Thanks to the Oscars, a few moviegoers will rush out to see The Counterfeiters, feeling adventurous for taking time out for the Best Foreign Language Film of the year. But here’s a saddening bit of information: The award won by The Counterfeiters doesn’t mean a thing.


First, read the article by Robert Koehler at Film Journey, which starts like this:

Computer programmers have a term for the risk flawed data input poses to the goal of good data results: Garbage In, Garbage Out. No four words better sum up the profound problems that have turned the foreign-language Oscar category into a sad, pathetic joke. When the head of the executive committee overseeing the Oscar’s foreign category—that would be widely-respected producer Mark Johnson—looks at you directly, as he did to me while we rode a shuttle bus during this year’s Sundance, and tells you that it’s time to “blow up” the section, it’s a way of saying that the dilemmas hobbling the foreign film competition go far, far beyond the obvious issue that this year’s nomination list left off Cristian Mungiu’s Palme d’Or-winning 4 Months, 3 Weeks & 2 Days.

Then, read the additional commentary from Robert Davis, who concludes with these two anecdotes:

1) At Sundance this year, an excited volunteer told a pack of 4 or 5 festival attendees standing near me that he’d seen seven films this year and that Sugar was “the best film at Sundance.” If he’d said this about a worse film, I’d have challenged the notion. Perhaps he misspoke. Perhaps he meant to say “of the seven I’ve seen.” But, yeah, he was just an excited volunteer, talking big. I can’t complain too much. But when the selection committee for the most publicized movie award ceremony on earth functions essentially the same way, I feel like plopping my weary frame in the chair of Sweeney Todd, the demon barber with the throat-slitting blades.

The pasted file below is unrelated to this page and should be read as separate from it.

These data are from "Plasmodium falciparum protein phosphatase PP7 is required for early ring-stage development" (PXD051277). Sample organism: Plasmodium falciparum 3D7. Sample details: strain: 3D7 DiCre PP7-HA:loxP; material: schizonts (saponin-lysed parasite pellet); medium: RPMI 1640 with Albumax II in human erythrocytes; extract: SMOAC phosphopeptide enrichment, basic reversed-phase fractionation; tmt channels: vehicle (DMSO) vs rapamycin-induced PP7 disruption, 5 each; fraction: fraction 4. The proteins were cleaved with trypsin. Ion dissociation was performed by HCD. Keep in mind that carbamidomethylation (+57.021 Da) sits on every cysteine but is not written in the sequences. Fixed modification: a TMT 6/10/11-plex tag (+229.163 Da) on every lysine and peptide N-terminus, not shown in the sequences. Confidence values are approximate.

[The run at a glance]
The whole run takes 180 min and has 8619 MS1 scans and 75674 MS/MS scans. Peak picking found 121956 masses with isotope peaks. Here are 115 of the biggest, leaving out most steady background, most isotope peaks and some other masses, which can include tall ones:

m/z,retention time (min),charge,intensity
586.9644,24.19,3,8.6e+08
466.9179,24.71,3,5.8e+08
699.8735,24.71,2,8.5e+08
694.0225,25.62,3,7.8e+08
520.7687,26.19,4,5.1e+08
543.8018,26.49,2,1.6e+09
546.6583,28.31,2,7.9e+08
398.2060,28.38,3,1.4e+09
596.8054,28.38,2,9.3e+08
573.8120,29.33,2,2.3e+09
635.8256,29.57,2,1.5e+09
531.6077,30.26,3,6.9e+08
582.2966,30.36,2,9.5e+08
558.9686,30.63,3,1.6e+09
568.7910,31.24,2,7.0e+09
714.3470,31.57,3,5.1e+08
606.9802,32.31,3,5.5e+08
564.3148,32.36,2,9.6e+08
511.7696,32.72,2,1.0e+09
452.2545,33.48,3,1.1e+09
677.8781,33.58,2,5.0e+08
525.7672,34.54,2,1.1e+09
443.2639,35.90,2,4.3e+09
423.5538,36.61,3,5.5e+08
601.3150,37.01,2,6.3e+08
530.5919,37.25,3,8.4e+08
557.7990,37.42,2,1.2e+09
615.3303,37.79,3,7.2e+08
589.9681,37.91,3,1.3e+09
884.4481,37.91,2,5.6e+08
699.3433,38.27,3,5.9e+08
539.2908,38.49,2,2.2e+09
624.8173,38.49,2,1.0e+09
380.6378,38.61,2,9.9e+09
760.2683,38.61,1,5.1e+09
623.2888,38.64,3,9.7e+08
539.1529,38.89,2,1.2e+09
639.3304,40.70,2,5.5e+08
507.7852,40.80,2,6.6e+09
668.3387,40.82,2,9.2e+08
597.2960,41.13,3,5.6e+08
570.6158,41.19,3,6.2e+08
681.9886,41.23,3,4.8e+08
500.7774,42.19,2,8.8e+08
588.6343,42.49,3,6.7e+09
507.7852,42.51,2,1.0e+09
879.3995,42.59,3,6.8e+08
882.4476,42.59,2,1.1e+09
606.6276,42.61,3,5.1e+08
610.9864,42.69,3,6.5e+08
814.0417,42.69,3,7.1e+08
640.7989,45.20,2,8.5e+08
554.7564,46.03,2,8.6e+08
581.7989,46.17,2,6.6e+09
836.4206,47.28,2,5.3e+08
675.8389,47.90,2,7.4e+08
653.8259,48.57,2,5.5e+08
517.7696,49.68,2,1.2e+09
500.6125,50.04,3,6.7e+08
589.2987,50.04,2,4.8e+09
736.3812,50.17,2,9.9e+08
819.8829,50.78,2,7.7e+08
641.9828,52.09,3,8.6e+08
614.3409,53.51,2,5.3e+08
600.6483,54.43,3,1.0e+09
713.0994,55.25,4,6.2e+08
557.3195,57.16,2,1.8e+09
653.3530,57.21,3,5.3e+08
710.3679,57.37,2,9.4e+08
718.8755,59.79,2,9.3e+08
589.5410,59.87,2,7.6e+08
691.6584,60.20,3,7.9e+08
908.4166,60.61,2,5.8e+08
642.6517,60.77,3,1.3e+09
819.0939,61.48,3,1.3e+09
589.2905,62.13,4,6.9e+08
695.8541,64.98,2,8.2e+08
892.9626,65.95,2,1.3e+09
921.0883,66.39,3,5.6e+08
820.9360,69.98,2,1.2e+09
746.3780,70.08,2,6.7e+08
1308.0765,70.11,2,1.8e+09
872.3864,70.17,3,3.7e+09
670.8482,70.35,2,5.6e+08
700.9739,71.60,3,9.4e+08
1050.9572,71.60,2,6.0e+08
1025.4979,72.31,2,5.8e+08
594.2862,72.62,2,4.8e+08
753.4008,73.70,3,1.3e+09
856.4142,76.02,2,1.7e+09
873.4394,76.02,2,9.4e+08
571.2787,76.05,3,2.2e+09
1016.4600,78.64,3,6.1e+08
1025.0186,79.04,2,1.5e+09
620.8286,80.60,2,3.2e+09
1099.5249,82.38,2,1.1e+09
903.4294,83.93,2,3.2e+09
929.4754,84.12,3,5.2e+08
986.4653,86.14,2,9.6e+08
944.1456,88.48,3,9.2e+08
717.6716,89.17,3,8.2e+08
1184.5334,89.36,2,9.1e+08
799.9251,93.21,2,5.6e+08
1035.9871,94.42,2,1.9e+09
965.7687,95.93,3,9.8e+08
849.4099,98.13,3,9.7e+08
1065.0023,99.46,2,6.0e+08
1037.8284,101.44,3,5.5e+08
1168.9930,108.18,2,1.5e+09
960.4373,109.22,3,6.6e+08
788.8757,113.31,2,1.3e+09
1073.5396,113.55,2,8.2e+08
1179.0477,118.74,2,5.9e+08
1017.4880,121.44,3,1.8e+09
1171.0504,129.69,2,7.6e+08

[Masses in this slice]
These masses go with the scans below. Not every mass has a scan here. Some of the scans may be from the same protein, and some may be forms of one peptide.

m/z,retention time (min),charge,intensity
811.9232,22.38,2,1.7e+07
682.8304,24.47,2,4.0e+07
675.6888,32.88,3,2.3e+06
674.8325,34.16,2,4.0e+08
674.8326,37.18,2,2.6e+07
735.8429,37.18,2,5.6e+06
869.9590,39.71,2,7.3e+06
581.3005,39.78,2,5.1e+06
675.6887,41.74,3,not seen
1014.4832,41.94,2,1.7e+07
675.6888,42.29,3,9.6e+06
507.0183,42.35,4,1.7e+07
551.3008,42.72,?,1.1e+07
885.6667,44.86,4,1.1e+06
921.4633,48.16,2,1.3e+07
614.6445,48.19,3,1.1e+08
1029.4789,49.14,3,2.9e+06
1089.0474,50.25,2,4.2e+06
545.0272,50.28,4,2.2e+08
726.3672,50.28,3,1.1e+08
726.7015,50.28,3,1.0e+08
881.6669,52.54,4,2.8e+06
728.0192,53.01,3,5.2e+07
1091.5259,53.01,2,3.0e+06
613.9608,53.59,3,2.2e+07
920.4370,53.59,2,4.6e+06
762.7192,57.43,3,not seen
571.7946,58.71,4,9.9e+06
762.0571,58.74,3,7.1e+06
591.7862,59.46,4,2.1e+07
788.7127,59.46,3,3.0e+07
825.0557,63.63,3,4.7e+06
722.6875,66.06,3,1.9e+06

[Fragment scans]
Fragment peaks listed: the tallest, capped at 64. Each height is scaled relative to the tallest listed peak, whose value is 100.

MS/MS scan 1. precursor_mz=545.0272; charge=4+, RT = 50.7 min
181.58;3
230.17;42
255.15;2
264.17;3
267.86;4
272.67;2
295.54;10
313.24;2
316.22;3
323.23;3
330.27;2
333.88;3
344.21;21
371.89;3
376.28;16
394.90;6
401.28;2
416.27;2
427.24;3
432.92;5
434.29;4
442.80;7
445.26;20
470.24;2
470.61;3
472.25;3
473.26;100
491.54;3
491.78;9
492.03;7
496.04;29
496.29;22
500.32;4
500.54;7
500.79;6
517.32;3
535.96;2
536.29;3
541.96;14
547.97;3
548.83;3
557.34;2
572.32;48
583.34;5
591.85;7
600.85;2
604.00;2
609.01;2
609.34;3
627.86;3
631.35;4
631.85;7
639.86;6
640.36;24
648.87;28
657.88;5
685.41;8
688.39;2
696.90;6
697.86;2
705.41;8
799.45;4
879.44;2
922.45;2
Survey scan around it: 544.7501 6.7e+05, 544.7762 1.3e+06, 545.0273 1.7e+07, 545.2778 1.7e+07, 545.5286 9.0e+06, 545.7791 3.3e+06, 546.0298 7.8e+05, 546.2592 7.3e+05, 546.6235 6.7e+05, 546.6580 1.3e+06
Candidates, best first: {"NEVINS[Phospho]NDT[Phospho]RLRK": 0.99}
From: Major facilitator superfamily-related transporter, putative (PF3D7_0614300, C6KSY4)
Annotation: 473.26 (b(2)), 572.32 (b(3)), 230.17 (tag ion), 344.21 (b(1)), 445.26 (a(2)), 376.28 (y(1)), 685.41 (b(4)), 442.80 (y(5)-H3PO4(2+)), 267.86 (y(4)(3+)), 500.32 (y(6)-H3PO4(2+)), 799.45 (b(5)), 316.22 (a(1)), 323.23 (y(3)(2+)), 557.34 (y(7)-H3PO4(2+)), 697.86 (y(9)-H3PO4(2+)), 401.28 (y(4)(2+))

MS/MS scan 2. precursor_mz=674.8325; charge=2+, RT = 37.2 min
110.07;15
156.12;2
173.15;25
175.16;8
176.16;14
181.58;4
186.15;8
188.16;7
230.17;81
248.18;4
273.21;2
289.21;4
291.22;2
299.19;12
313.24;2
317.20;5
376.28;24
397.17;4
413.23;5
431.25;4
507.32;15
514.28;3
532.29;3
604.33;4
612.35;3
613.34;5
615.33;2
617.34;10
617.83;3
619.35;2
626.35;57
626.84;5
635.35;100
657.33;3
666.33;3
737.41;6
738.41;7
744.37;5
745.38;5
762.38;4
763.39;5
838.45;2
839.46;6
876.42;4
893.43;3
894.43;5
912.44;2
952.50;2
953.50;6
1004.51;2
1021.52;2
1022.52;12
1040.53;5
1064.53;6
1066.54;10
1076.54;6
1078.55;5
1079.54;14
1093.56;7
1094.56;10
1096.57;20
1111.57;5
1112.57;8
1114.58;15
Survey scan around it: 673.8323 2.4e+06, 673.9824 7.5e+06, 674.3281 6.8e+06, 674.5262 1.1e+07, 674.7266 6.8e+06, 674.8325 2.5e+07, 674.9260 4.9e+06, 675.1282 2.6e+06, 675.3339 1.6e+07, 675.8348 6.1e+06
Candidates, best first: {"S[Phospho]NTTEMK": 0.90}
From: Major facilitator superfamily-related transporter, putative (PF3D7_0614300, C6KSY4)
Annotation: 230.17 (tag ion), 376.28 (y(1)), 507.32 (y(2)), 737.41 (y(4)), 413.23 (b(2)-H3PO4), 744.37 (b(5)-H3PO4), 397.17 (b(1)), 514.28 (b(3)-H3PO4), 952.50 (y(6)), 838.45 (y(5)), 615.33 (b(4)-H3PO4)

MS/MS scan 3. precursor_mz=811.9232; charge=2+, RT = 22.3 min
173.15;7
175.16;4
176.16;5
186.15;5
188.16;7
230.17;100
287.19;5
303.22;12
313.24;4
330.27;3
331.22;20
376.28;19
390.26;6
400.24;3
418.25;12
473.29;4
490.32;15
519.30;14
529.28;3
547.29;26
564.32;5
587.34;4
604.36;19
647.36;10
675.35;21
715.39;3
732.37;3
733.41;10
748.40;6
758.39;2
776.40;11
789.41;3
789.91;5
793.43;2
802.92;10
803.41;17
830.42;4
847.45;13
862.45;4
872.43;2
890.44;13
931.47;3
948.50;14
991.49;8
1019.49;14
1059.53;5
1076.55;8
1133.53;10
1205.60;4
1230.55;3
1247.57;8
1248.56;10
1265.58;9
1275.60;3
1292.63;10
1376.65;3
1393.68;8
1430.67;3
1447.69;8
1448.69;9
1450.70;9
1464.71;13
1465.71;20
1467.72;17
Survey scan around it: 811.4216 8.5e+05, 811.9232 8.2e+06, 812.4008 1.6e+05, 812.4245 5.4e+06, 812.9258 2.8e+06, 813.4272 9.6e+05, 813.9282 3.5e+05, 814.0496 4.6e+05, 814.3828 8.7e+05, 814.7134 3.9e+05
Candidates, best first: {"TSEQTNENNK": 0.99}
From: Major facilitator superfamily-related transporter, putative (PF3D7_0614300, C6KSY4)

2) A commenter in an Oscar live-blog that I was following during the televised event was genuinely excited that so many foreign-born actors won in major categories this year — Day-Lewis, Cotillard, Bardem, Swinton — which made it seem like Hollywood was becoming aware of the outer world. Yes, aware of the outer world as long as the outer world is Europe, as long as the outer world comes here (where the movies are made), as long as the outer world speaks English, Cotillard excepted. This is faux progress, weak evidence of a Hollywood melting pot.